In 1793 Parker recruited men for the Hebe, a 5th rate (Captain Alexander Hood), but the ship needed repairs, so he joined the Sphynx, 6th rate (Captain Lucas), at Woolwich; however, as he later admitted, 'a slight misfortune fell on me, which prevented my joining the Sphynx previous to her sailing' (Althorp papers, G197): the Sphynx's paybooks indicate he was sent to Newgate prison, London, on 15 May 1793. In July, 'After extricating myself from the misfortune alluded to', Parker joined the Assurance, 5th rate (Captain Berkeley), at Chatham, 'to do the duty of an officer until the arrival of the Sphynx'. In August he became midshipman, but claimed he was 'kept contrary to my interest in the Assurance'. In November First Lieutenant Richards requested Parker's court martial after he disobeyed an order to take up his hammock to be aired, claiming it would 'disgrace' him as 'an officer'. He was court martialled in December, 'disrated', and returned to the Assurance. Nevertheless the Hebe's captain requested him, and Parker served as a foremast hand until he went back to Haslar with severe rheumatism in April 1794. He entered the Royal William in May, but was immediately rehospitalized. In August he re-entered the Royal William until his discharge on 26 November. Parker had leave 'for some particular purpose on Shore' and was reported 'arrested by the Civil Power for Debt' (TNA: PRO, ADM 1/1023, 17 June 1797).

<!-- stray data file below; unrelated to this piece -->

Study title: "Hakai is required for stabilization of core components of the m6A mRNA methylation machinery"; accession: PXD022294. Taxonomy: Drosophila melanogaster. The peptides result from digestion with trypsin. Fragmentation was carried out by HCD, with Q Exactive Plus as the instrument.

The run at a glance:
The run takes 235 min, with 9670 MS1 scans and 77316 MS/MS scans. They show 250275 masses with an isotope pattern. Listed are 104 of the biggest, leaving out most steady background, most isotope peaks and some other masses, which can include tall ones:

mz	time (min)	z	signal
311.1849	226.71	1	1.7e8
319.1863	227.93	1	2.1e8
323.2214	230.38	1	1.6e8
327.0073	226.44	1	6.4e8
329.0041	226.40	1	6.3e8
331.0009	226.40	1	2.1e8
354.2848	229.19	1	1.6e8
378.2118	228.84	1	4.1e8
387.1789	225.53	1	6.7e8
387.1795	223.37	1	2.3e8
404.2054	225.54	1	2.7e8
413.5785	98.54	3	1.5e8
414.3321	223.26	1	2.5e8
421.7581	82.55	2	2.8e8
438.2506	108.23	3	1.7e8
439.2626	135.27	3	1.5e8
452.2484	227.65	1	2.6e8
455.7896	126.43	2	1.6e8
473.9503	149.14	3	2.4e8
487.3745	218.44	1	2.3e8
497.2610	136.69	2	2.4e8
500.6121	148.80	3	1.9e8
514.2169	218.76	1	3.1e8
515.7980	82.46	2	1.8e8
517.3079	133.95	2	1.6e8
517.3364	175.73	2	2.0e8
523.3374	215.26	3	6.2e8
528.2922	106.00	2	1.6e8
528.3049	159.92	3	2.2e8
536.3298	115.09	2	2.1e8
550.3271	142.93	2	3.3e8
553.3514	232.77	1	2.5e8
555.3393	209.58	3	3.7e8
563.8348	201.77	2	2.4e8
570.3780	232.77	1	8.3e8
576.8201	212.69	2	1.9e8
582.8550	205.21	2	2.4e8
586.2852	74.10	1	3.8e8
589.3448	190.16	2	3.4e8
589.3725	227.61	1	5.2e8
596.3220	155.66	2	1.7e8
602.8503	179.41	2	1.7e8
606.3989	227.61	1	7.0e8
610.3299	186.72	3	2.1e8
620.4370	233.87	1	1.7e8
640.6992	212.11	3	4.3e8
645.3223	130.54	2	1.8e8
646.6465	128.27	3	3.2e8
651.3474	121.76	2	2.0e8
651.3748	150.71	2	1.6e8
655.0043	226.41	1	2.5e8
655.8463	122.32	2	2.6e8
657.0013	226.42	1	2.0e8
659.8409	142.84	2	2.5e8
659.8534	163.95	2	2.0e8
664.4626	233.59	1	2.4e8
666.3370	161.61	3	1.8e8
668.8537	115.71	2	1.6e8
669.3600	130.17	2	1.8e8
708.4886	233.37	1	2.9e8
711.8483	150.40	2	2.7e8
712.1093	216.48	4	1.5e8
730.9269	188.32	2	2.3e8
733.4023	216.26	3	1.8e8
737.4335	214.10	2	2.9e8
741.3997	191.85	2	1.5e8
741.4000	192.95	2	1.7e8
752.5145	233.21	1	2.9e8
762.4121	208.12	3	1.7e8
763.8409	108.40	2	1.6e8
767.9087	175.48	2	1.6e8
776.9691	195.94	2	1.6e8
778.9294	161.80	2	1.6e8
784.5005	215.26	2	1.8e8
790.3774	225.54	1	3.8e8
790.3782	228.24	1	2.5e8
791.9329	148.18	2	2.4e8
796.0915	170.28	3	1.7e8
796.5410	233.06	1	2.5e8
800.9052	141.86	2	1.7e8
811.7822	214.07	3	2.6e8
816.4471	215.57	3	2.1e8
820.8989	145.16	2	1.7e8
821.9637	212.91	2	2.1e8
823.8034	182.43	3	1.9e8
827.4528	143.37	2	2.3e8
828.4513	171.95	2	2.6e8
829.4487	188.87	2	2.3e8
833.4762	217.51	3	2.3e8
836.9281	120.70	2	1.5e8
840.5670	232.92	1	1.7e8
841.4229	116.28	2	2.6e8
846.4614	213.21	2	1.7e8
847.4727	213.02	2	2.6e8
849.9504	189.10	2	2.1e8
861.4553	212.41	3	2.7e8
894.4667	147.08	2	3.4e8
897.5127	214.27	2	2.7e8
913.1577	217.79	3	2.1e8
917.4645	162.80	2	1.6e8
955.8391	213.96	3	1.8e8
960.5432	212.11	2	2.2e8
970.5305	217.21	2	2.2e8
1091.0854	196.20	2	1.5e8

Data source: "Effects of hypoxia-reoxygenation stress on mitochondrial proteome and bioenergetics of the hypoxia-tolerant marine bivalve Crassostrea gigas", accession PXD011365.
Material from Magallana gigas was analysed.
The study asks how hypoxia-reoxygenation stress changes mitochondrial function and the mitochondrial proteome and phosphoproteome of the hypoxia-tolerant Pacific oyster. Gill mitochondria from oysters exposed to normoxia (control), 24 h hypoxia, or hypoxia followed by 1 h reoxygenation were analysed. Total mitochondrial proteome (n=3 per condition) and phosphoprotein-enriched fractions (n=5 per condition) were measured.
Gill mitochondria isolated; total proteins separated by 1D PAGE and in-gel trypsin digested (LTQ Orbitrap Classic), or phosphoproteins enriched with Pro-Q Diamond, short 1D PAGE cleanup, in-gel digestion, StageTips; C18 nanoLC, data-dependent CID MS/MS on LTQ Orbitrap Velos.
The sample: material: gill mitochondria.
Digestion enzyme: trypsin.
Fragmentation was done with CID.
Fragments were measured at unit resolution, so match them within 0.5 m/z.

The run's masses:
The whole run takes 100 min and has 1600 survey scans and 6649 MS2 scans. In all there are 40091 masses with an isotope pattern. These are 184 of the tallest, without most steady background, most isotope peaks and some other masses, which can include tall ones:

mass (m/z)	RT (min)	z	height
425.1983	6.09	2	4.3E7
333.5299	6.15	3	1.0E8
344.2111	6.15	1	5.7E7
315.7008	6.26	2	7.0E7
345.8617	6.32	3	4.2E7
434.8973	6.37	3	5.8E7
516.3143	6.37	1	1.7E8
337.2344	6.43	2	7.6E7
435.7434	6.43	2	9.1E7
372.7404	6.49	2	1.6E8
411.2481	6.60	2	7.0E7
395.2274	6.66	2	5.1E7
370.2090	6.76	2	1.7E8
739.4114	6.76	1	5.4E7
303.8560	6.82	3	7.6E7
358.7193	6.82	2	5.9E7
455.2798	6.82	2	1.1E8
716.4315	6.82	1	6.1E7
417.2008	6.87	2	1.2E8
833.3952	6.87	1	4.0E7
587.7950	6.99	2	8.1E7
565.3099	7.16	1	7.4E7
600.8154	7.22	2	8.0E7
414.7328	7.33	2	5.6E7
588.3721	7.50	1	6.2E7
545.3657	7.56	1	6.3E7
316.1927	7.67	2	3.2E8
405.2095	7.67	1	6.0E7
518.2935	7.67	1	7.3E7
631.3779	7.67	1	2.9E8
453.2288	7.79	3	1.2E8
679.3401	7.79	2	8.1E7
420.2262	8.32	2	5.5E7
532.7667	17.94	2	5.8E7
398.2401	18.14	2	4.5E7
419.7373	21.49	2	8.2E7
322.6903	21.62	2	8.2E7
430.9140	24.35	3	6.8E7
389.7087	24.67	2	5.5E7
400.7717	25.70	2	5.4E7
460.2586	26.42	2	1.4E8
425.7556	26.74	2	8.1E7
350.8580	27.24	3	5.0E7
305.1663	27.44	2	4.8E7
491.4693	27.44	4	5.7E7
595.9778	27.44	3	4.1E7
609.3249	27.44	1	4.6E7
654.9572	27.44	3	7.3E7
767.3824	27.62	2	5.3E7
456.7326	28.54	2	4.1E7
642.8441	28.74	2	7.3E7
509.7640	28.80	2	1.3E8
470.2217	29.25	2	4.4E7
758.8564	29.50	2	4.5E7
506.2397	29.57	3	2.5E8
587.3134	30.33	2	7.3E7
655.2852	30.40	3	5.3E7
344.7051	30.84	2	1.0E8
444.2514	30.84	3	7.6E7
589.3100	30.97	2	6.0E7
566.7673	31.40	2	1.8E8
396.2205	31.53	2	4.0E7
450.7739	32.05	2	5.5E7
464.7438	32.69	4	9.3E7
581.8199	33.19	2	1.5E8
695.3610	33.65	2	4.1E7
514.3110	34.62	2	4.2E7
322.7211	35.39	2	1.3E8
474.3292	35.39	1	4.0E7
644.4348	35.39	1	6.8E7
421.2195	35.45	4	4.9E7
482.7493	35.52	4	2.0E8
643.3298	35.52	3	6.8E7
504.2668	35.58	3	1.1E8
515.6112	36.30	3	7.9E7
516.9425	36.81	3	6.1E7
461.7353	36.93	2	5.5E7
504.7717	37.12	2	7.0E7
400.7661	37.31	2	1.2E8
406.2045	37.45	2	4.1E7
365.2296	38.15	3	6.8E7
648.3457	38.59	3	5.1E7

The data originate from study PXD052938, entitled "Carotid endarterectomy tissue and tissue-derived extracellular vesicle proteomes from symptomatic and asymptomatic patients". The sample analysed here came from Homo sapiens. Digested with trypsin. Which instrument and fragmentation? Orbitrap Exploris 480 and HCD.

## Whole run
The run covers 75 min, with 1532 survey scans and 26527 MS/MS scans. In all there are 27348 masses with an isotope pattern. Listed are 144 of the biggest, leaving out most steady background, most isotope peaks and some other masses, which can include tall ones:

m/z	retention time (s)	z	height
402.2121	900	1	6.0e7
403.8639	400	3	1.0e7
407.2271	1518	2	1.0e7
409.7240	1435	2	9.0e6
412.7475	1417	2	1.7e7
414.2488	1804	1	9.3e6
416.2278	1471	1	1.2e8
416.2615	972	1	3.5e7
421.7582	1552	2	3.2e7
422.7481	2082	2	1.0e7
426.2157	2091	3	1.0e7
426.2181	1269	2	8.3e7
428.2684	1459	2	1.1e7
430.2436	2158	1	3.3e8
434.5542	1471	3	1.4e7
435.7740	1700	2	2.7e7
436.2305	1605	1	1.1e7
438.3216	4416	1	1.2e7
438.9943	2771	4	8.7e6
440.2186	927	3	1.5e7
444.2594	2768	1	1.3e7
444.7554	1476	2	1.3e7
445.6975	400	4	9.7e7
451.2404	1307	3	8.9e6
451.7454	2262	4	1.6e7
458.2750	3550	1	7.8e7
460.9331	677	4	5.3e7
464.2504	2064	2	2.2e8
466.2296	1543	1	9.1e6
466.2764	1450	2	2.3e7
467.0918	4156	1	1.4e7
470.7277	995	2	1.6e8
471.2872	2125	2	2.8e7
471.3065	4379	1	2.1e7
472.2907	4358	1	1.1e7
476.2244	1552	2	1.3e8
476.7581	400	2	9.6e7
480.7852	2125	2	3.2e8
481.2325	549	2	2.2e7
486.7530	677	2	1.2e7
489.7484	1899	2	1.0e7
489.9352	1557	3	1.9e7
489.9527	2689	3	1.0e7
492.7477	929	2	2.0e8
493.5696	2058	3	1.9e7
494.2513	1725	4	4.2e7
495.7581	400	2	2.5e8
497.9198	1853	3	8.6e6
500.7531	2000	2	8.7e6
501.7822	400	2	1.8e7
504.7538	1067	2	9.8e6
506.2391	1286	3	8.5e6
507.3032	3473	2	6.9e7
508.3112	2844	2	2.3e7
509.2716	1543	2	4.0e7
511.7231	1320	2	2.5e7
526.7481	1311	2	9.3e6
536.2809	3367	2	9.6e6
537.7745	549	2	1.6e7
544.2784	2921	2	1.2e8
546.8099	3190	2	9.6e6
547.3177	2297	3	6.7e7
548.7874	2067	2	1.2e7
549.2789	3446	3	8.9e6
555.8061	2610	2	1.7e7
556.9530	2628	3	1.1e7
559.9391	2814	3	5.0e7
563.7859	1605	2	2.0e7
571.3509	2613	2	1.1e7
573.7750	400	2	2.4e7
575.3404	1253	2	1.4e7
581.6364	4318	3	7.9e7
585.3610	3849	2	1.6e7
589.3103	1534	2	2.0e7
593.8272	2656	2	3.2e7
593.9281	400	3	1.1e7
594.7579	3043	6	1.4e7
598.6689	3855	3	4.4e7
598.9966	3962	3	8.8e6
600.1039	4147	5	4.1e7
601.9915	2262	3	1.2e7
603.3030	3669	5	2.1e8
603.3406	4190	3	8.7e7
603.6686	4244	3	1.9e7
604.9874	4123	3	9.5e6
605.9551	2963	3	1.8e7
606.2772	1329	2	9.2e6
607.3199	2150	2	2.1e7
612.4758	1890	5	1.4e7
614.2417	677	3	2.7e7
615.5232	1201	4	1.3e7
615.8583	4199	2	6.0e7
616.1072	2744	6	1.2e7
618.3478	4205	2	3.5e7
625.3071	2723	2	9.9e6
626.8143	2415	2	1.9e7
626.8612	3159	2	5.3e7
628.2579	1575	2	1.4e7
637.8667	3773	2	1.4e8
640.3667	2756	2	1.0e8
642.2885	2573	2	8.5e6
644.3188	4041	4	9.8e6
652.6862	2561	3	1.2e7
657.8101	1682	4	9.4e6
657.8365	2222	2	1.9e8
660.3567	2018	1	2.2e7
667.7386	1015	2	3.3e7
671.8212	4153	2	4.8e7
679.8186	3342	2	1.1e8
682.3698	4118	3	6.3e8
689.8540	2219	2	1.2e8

Parker returned to his father's home in Exeter and on 10 June 1795 married Ann McHardy, a farmer's daughter from Braemar, Aberdeenshire. One son, John Charles, had already been christened in Braemar in October 1794. Another, John, was christened in Exeter in March 1796, and Parker recorded another child born in May 1796. Ann's brother made Parker an allowance, but he was arrested in Edinburgh for a debt of £23 and to escape prison joined the navy for a bounty of 20 guineas. He joined the Leith tender on 31 March 1797 and entered, as an able seaman from the Perth quota, Sandwich, 2nd rate (Captain James Robert Mosse), on 30 April. The ship was anchored at the Nore, off Sheerness, Kent.